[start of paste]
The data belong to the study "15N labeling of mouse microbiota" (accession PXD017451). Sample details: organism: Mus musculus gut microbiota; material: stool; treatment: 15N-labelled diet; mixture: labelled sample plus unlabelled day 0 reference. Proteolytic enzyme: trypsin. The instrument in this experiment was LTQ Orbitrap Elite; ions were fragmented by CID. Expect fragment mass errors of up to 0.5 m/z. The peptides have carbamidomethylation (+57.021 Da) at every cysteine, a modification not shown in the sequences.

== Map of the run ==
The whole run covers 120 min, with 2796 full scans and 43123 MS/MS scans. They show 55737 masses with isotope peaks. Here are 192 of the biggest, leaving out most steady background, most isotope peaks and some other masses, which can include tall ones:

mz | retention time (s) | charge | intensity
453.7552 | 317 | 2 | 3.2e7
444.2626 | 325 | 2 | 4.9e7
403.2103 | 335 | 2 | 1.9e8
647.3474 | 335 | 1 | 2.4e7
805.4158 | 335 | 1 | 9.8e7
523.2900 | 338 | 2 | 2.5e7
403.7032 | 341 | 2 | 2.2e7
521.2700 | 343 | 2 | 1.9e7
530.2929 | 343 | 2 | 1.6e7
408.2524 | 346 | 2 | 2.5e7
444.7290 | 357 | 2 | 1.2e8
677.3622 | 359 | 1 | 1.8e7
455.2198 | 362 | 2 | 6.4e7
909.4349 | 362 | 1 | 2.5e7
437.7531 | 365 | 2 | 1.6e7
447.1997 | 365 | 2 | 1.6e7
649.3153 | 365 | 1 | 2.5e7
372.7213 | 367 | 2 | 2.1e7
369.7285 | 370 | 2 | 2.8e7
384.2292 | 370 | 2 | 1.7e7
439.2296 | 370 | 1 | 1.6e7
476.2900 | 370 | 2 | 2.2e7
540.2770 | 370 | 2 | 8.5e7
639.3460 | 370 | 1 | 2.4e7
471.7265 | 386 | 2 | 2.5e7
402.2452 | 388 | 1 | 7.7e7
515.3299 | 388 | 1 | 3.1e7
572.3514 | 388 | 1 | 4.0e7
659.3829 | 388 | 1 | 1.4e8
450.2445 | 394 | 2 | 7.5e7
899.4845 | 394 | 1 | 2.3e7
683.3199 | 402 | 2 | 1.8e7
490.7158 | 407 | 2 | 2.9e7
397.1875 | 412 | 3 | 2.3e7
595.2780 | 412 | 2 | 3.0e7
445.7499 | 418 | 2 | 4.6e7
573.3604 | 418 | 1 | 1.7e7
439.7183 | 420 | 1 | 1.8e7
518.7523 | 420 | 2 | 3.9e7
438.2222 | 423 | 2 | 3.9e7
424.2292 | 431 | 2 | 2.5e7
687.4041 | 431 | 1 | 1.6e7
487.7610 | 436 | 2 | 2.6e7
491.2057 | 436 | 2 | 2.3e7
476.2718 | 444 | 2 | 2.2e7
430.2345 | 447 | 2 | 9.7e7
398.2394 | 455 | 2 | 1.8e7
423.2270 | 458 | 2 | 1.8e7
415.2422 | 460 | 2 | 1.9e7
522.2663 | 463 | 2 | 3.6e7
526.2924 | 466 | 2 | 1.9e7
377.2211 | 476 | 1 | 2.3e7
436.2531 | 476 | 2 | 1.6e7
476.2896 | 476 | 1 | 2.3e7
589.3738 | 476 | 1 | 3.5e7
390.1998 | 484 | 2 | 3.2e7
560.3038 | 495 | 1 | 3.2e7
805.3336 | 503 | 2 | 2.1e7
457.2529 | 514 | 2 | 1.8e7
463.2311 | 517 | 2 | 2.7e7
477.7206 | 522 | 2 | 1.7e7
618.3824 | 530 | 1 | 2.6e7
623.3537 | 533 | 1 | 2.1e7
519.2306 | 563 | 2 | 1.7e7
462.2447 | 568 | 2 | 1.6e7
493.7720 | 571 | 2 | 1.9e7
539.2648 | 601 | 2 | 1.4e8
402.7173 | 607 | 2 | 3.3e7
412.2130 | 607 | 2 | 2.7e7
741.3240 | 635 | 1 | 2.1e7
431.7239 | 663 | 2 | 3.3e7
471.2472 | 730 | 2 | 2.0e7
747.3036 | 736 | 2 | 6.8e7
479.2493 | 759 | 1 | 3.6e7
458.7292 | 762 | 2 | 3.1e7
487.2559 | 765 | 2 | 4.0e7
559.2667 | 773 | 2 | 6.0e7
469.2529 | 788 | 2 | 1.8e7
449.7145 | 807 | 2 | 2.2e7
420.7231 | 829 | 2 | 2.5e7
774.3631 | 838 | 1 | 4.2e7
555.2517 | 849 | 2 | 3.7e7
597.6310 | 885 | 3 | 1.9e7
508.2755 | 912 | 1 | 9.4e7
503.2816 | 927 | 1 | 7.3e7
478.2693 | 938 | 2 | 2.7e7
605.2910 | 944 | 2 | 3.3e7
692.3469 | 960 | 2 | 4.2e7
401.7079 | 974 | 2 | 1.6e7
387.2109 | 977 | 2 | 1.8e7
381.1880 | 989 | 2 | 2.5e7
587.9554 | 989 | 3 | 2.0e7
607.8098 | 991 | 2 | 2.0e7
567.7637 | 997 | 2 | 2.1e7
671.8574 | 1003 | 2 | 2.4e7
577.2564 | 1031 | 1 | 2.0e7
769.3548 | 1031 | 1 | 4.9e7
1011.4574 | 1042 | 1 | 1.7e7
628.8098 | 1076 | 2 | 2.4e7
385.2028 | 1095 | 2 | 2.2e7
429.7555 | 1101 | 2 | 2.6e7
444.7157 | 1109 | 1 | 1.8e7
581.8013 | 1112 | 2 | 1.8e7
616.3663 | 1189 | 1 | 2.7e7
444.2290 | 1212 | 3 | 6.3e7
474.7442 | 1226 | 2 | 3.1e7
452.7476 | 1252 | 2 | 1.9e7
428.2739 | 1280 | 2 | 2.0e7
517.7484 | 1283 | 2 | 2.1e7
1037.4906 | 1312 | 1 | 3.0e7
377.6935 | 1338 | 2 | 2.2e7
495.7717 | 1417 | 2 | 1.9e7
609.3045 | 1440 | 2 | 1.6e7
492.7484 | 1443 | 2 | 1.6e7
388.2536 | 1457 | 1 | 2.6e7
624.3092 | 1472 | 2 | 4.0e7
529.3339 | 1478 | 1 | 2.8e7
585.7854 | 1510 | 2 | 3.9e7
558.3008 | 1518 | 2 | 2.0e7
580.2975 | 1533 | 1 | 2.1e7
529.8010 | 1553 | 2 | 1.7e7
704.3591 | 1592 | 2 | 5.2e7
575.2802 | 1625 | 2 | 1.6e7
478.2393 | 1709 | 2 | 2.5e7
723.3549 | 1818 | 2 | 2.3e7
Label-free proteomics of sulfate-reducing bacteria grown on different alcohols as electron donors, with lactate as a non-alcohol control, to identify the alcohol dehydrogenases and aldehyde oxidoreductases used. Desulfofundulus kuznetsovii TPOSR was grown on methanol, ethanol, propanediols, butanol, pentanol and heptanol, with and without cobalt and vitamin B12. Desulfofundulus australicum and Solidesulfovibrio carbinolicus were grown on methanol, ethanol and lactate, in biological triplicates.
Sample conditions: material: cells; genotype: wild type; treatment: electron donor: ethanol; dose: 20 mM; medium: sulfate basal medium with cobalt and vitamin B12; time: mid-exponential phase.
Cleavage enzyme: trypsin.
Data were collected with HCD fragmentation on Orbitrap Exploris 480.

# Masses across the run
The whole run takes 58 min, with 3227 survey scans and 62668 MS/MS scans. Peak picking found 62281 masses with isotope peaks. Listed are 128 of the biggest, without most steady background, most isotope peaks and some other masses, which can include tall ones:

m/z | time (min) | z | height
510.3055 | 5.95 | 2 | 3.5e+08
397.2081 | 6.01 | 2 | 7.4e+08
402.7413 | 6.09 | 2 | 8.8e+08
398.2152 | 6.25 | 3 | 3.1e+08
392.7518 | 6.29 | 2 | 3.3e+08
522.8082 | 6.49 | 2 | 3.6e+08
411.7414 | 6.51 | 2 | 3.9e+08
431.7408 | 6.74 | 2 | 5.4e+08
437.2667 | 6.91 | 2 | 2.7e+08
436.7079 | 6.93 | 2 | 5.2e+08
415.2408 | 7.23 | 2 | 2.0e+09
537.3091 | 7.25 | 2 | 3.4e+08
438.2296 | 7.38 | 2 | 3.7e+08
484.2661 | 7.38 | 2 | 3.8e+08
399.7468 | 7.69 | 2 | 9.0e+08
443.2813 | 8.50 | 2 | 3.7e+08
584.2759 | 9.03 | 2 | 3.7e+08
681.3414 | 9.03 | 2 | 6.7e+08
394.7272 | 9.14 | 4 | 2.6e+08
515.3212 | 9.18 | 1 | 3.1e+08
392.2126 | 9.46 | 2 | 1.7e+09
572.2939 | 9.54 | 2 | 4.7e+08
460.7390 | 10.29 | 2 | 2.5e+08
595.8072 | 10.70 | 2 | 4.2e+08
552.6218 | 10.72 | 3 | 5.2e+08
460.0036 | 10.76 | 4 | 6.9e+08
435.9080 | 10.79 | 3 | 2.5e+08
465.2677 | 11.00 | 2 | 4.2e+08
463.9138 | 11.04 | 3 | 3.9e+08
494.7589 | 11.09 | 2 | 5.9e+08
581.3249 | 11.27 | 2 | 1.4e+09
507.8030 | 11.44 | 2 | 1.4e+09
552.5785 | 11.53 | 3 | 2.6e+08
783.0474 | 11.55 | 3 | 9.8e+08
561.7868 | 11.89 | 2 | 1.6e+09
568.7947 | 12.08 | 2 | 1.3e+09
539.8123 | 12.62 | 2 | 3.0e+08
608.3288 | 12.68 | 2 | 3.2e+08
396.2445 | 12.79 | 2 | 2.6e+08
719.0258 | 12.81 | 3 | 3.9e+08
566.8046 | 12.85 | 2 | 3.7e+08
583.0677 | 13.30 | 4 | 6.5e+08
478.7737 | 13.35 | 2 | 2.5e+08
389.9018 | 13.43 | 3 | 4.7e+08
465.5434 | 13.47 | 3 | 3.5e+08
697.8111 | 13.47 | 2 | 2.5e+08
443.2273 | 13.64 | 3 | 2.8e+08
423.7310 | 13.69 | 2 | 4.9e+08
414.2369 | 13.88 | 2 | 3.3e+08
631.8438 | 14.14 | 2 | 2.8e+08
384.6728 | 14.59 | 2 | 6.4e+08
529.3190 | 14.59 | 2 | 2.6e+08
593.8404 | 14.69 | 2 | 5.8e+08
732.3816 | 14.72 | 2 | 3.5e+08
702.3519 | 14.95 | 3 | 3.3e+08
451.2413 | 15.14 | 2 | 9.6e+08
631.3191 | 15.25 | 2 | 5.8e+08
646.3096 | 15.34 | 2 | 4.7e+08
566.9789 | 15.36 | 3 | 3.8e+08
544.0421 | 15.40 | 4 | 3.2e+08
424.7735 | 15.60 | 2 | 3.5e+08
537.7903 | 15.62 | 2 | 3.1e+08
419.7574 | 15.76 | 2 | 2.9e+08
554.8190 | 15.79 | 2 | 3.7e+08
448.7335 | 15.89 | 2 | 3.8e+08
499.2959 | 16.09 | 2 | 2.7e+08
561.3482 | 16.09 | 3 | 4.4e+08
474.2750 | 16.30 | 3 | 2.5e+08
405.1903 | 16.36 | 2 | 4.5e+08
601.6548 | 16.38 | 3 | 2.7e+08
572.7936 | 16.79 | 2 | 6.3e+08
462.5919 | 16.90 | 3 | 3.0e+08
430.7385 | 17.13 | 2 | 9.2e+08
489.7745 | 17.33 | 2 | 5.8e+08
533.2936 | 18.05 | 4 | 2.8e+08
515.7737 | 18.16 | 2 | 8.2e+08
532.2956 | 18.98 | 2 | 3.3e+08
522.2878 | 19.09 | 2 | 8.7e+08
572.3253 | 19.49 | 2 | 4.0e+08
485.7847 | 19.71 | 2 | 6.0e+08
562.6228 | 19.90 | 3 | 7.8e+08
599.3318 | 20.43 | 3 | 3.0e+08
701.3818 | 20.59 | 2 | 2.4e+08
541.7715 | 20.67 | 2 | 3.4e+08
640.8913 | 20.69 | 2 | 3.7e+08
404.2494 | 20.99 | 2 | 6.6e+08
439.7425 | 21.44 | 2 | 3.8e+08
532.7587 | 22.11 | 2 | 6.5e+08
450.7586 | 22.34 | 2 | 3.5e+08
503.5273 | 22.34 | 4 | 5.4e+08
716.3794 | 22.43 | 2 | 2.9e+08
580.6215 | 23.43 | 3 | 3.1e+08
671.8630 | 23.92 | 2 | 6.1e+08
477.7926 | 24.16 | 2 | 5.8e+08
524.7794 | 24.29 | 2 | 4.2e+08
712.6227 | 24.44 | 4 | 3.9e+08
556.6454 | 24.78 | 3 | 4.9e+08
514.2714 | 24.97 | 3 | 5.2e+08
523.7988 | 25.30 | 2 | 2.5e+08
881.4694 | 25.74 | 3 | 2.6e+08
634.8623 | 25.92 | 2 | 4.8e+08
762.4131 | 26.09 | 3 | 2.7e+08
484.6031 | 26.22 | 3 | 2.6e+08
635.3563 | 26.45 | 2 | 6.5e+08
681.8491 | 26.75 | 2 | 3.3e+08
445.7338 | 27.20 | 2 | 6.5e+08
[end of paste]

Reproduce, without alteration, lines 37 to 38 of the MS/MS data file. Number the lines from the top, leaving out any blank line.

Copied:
490.7158 | 407 | 2 | 2.9e7
397.1875 | 412 | 3 | 2.3e7